IRS Is Carefully Watching Bitcoin and Other Cyber Currency

Big Brother is watching. Always watching. In this case, Big Brother is the IRS and you might be surprised what they’re looking into now. Although, when it comes to the IRS, nothing should surprise us.

Have you ever heard of Bitcoin? It’s one of a handful of virtual currencies that making buying and selling things in the digital age much easier. Essentially, virtual currencies are exactly that: virtual. They are not tangible, their value can fluctuate constantly and they only exist in cyberspace. But that’s not stopping the IRS from taking a closer look at how it can regulate them.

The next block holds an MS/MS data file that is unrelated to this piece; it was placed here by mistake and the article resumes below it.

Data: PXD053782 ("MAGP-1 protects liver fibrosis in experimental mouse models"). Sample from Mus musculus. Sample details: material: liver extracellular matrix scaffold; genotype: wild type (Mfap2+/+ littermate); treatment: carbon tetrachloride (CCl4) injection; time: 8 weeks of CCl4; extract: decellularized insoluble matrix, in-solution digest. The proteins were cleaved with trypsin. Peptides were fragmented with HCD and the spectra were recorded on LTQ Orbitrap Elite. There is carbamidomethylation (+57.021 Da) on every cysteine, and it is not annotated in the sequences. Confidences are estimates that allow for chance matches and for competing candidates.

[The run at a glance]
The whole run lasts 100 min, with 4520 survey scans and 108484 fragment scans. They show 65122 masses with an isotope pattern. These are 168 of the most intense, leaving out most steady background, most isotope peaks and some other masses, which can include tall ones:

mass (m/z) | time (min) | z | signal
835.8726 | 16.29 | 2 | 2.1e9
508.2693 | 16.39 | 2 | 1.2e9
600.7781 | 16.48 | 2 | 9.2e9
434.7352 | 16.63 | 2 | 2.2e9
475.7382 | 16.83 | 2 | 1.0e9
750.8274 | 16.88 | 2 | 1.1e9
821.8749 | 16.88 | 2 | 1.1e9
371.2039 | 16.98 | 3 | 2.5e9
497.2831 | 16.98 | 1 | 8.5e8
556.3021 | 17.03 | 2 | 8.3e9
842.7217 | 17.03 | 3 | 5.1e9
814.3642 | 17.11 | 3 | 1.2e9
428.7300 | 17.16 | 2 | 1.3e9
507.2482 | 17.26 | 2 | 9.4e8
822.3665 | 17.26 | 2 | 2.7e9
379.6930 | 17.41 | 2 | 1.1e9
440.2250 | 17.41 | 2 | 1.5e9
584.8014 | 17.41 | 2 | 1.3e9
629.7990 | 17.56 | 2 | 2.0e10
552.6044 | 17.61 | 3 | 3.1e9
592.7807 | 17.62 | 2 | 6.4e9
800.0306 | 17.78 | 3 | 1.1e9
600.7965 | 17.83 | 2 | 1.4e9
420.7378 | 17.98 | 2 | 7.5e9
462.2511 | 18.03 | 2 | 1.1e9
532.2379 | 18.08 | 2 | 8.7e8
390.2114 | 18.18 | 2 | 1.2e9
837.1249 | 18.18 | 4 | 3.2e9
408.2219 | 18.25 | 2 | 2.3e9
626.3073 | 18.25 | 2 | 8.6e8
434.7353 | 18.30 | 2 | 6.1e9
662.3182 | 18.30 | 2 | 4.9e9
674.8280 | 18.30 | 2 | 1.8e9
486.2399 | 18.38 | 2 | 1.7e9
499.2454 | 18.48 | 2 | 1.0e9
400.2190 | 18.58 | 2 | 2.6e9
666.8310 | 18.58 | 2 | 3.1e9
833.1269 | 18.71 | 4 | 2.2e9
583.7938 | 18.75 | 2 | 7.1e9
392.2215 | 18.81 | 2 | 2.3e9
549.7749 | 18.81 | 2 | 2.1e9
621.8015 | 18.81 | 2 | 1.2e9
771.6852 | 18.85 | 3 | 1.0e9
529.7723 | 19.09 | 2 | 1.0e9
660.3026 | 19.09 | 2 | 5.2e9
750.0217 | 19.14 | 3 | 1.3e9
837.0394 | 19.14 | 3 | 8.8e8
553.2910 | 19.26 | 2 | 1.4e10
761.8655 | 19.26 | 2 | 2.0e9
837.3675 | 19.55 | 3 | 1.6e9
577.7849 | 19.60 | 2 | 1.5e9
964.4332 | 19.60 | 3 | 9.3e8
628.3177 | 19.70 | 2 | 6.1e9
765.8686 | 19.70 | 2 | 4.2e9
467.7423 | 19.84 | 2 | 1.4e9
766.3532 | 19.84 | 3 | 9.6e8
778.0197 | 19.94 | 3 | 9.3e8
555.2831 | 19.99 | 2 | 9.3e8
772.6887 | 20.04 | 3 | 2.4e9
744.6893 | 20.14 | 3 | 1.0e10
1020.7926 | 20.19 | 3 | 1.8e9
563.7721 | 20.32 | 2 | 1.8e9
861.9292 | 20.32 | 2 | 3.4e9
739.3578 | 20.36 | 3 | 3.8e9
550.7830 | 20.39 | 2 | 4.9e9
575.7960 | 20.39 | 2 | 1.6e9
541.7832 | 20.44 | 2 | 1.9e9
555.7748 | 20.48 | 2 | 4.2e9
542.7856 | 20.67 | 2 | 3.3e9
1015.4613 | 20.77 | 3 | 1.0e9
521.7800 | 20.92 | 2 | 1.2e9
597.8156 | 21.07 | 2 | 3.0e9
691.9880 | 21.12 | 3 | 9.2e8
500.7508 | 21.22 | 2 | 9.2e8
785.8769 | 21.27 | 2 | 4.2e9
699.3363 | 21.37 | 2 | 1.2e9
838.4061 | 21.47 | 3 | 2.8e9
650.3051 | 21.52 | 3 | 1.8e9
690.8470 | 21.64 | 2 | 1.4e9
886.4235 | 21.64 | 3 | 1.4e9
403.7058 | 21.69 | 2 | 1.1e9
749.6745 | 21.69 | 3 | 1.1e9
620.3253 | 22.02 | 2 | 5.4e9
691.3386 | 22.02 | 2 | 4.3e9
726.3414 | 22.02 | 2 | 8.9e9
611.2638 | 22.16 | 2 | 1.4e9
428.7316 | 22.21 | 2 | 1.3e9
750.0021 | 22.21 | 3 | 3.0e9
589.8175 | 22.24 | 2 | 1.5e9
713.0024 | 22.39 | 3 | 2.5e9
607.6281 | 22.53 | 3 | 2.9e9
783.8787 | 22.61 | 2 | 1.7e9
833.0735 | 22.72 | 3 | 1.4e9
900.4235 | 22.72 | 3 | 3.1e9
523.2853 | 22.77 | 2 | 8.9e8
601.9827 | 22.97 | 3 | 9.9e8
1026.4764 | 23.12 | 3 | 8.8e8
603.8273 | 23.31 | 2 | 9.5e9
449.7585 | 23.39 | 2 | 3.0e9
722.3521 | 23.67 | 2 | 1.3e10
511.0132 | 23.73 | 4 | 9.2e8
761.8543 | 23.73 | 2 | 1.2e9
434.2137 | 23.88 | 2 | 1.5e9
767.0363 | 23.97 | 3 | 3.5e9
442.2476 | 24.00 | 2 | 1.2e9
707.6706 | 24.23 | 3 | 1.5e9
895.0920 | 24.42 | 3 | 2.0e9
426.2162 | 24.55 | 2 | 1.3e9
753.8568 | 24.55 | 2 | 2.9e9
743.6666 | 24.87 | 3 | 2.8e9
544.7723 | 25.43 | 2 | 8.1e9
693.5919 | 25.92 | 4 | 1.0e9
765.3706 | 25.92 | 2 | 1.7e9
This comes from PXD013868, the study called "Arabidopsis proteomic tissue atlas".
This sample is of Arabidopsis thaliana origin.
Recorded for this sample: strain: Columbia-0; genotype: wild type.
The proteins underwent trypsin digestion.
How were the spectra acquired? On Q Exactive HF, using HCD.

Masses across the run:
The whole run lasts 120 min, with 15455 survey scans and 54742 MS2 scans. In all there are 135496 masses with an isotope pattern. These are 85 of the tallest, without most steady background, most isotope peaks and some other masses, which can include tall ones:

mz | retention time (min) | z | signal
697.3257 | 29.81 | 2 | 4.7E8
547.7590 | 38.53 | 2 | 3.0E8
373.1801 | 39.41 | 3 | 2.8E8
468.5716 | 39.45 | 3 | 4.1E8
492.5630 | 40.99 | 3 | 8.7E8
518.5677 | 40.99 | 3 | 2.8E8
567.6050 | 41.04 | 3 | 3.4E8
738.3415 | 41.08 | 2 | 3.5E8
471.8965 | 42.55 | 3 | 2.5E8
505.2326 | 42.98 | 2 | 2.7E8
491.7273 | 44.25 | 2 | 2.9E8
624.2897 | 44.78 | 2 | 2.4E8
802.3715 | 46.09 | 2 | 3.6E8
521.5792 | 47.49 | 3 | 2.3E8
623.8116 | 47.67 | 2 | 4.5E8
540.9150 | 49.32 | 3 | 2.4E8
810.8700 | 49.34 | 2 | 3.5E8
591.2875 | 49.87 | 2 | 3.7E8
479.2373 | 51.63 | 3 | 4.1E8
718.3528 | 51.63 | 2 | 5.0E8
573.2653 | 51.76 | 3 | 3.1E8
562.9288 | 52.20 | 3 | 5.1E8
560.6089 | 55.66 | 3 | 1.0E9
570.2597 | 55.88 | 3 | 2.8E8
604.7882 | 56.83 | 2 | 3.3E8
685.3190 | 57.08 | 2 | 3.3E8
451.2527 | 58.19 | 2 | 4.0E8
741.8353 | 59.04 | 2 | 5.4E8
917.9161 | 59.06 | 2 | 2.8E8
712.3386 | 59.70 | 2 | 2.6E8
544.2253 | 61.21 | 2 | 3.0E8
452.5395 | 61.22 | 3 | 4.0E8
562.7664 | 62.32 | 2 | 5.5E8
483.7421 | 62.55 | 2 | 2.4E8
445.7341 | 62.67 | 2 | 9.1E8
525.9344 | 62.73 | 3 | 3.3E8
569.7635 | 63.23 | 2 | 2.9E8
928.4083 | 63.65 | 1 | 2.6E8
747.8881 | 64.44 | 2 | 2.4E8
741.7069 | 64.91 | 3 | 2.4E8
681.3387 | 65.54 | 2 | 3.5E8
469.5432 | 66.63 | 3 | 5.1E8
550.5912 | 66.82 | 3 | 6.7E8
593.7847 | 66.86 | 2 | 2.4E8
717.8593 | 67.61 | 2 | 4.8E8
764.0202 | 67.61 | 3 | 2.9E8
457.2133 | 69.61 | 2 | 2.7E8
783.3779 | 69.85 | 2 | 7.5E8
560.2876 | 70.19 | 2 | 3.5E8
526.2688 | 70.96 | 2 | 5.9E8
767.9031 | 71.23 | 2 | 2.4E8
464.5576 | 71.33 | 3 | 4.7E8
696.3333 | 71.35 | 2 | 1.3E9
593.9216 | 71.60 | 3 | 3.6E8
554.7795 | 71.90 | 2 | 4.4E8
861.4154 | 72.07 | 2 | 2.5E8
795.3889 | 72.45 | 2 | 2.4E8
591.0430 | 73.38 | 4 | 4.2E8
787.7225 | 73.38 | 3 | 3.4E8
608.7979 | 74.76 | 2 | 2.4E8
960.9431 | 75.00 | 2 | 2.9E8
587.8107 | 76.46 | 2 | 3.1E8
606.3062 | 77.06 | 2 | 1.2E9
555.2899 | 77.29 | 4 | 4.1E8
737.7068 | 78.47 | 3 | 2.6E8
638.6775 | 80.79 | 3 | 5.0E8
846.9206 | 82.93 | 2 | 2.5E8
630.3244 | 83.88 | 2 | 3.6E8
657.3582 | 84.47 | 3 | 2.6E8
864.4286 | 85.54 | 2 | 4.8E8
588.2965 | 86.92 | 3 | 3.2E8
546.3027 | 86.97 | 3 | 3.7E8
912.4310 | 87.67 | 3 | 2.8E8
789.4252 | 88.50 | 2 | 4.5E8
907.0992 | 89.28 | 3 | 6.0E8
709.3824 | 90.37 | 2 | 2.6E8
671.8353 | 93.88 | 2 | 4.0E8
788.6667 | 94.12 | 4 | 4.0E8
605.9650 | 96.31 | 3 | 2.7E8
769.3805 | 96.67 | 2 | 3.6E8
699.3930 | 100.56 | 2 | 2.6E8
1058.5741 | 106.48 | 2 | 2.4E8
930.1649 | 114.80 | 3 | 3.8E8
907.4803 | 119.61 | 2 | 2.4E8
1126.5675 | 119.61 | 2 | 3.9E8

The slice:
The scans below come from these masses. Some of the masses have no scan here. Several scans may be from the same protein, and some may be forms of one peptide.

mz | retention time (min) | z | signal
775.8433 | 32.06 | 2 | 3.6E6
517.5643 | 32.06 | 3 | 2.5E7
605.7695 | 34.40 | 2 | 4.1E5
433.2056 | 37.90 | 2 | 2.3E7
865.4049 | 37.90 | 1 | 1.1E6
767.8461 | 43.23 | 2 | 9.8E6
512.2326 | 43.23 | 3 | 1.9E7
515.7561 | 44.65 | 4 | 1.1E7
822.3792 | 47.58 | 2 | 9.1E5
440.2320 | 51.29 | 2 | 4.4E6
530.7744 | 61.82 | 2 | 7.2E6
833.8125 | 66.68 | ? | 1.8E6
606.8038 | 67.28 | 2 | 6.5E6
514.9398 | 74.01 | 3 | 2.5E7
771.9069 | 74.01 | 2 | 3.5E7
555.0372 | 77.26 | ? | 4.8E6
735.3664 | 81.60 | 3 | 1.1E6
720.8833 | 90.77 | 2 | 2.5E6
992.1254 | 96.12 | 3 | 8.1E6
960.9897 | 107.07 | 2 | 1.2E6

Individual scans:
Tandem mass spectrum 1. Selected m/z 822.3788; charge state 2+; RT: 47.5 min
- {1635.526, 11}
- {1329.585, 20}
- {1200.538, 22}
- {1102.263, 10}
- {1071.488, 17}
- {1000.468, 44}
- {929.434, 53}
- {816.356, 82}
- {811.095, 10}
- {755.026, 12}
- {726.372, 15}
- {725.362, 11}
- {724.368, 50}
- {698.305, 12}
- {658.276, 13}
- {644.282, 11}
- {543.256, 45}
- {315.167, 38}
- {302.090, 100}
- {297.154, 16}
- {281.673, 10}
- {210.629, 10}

That’s because it appears that virtual currencies could be a new way for tax evaders to hide money “overseas.” Simply put, virtual currencies, like Bitcoin, offer secrecy with no trail to follow. That’s why the IRS has created a team of special agents to focus on tracking these virtual currencies. So if you’re trying to hide money through Bitcoin, beware.

To use Bitcoin you have to have a virtual wallet, as well as public addresses and private keys. What many people who use Bitcoin don’t know is that every transaction they make with Bitcoin is added to a record book known as a block chain. That means to review these transactions the IRS only has to access the block chain. It then follows that chain back to the public address that was used for the original Bitcoin transaction. The IRS then uses whatever measures it takes to link the address to the identity of the user.

That means using these virtual currencies may not actually be as secretive as users thought they were. So if you’re using one or more of these types of currencies, then as always beware of the taxman.